The economic recovery that has been under way since the middle of 2009 is gaining momentum and the labor market is finally starting to add jobs, but this growth is far from stable. The unemployment rate was 9.9 percent in April 2010, and much higher among particularly vulnerable groups such as African Americans (16.5 percent), Hispanics (12.5 percent), youth (25.4 percent), and those without a high school diploma (14.7 percent).
Long-term unemployment has been a particular problem in this recession. Last month, 6.7 million Americans reported that they had been looking for a job for 27 weeks or more, and the average length of unemployment was 33 weeks. This is the longest length of average unemployment since 1967. We cannot cut these families off from needed unemployment insurance benefits while they are still struggling.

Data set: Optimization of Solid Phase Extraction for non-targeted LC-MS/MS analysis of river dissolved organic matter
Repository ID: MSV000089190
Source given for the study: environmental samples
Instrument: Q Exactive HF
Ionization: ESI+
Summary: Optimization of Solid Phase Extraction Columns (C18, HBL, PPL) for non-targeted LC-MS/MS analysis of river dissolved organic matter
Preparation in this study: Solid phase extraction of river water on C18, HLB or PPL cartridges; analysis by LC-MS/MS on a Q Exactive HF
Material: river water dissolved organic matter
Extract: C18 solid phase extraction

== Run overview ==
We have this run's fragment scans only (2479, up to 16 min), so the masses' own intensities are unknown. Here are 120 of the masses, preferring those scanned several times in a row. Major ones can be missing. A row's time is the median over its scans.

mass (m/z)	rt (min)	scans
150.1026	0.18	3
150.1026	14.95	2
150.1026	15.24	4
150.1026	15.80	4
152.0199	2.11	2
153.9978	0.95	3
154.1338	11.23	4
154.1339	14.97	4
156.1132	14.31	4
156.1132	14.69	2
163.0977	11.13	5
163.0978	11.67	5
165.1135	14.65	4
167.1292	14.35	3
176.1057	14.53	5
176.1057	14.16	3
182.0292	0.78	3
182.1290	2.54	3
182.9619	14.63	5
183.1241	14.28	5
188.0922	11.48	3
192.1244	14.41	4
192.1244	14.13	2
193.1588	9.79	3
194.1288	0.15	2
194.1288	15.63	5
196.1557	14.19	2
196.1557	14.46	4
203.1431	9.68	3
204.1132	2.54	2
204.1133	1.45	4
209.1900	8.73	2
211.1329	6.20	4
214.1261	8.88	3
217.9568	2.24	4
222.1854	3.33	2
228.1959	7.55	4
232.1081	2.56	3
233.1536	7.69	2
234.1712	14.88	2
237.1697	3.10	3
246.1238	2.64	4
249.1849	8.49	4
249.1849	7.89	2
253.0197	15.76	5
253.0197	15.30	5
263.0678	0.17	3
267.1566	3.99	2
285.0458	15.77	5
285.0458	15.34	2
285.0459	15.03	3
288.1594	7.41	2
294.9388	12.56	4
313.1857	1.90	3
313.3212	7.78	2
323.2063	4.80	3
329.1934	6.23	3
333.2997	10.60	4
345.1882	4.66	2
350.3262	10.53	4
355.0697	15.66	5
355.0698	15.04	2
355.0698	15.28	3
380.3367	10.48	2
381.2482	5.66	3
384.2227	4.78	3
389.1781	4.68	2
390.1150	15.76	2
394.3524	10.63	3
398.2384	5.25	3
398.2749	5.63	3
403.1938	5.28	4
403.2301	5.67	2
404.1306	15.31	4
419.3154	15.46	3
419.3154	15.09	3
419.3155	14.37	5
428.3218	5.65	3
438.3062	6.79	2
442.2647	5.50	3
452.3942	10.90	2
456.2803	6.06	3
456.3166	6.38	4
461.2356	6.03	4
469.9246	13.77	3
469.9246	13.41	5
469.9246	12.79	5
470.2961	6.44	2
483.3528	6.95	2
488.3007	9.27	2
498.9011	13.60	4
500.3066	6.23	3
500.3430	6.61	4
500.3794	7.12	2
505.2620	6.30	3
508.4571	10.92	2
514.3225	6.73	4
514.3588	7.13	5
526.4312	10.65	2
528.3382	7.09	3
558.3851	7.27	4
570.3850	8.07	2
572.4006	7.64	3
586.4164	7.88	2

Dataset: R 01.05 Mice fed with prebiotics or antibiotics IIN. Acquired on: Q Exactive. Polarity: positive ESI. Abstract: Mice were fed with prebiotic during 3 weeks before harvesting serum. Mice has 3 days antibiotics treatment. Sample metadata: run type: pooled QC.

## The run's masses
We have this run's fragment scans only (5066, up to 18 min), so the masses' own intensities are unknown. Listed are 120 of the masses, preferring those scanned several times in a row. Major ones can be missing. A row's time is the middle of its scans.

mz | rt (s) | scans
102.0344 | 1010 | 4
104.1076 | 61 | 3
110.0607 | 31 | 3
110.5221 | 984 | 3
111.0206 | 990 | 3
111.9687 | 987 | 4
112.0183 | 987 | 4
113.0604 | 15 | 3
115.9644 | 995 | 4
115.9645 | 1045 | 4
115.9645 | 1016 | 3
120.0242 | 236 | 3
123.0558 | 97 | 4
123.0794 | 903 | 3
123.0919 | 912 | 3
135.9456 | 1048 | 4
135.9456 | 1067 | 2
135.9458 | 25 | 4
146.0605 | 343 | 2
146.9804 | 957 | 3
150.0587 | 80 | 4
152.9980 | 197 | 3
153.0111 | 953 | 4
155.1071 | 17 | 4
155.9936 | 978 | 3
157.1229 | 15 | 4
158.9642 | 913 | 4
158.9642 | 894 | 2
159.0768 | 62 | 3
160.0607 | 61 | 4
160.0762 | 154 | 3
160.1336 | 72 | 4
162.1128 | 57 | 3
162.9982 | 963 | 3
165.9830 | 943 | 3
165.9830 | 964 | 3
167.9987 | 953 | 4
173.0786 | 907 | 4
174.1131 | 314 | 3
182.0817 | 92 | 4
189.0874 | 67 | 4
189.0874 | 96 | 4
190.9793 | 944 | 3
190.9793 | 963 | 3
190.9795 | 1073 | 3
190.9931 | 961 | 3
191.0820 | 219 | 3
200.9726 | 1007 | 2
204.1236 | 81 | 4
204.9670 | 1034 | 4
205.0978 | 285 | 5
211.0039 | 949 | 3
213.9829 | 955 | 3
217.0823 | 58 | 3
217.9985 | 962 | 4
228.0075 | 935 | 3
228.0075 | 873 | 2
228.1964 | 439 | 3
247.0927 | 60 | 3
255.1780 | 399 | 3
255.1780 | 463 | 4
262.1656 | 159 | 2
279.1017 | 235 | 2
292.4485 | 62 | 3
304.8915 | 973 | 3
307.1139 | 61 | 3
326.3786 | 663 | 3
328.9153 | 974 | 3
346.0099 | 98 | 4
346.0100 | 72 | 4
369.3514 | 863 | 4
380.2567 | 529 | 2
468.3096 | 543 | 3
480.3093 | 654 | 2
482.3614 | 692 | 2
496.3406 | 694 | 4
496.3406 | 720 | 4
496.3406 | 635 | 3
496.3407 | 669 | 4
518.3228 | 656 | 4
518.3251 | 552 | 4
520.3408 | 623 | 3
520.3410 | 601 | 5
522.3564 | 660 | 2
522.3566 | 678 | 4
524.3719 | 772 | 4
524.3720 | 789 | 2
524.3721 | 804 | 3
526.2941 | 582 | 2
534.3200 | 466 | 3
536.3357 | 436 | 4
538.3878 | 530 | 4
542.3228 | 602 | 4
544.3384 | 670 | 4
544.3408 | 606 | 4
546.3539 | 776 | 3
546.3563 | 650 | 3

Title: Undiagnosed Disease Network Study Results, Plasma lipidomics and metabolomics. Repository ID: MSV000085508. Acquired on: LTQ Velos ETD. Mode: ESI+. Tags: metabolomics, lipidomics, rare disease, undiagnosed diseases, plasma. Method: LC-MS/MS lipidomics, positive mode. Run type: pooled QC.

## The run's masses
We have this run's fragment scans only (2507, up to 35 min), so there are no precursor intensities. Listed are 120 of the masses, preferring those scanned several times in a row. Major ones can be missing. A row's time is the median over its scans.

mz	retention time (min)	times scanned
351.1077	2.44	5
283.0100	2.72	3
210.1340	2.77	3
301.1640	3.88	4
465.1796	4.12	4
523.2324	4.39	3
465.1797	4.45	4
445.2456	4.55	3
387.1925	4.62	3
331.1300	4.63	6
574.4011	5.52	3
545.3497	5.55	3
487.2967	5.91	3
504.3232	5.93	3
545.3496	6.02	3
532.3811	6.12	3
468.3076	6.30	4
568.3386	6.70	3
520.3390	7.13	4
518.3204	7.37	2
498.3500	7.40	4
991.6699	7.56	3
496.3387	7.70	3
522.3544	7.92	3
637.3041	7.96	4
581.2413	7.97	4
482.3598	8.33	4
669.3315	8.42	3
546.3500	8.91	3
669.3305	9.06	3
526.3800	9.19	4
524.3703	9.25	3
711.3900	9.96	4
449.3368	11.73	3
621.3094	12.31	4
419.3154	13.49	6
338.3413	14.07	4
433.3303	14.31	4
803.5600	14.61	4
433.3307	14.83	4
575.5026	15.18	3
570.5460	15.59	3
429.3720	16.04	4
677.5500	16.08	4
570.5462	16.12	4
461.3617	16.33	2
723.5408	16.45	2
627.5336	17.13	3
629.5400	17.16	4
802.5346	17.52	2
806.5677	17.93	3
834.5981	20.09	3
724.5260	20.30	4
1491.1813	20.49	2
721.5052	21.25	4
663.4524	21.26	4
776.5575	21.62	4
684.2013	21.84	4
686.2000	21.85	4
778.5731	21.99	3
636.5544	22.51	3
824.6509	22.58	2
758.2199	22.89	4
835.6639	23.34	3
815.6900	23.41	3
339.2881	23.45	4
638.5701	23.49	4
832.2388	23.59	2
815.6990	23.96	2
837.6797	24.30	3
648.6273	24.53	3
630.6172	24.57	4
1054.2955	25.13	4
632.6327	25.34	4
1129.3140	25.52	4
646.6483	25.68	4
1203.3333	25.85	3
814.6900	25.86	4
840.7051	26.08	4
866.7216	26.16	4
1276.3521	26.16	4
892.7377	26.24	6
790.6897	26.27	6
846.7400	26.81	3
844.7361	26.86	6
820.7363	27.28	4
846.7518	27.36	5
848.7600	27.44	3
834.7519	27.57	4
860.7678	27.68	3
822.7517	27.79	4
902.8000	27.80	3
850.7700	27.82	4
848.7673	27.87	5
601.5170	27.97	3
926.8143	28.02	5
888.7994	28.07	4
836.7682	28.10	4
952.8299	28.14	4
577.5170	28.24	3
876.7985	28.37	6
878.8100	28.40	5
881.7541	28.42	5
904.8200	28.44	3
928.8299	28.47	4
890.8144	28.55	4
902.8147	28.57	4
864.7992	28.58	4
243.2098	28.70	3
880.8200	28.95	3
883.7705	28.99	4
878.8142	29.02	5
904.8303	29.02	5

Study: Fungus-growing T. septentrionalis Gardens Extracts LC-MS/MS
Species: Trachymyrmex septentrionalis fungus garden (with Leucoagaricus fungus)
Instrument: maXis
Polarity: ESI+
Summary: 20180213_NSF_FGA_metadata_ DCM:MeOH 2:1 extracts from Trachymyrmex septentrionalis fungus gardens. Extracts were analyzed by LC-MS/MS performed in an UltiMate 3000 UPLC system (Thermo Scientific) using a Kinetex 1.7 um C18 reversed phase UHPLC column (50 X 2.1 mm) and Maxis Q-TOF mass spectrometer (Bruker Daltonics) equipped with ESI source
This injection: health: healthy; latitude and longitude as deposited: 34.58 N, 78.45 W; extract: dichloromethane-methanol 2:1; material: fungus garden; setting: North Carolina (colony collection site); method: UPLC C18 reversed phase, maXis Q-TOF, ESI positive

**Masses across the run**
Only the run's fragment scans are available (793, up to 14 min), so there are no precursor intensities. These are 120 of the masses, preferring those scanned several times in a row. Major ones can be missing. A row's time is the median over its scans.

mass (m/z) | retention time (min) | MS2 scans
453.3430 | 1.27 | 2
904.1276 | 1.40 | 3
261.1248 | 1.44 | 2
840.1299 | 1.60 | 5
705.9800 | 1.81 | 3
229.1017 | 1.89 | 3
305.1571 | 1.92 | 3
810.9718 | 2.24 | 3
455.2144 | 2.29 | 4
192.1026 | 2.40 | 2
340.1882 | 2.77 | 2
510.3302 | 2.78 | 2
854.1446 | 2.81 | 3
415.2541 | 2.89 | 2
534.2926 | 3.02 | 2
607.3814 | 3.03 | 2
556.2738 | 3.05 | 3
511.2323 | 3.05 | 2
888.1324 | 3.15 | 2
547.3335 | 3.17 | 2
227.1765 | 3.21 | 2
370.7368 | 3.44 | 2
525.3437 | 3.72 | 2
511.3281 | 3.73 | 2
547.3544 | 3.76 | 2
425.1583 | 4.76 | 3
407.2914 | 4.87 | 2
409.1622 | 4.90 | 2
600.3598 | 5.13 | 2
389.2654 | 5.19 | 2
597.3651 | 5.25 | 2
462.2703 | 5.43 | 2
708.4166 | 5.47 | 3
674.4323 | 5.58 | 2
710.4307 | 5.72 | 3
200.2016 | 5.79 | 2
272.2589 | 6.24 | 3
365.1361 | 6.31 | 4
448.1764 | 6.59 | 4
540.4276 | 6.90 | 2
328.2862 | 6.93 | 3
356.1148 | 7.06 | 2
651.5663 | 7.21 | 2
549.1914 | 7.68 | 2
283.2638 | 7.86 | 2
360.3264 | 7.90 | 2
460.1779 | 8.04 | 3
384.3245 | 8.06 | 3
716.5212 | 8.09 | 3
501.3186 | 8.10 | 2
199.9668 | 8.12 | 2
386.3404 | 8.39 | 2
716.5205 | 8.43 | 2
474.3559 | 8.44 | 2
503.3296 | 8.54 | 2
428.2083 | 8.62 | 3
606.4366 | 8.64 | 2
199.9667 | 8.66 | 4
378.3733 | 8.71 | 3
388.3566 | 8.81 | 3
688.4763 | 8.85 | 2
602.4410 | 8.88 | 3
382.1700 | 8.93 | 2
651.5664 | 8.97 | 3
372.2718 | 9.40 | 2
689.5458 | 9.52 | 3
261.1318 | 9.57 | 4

Channeling funds to the unemployed through unemployment insurance and the TANF emergency fund directly aids communities as unemployed workers immediately spend this money on necessities. In fact, every dollar spent on unemployment insurance puts at least $1.63 back into the economy, according to Mark Zandi, chief economist for Moody’s Economy.com. And TANF emergency funds are expected to save or create 185,000 temporary jobs by the end of September. This helps the unemployed and their families, and it also helps the overall economy since without aid, unemployed workers who are rendered destitute without an income or assistance from the government are not active consumers contributing to economic recovery.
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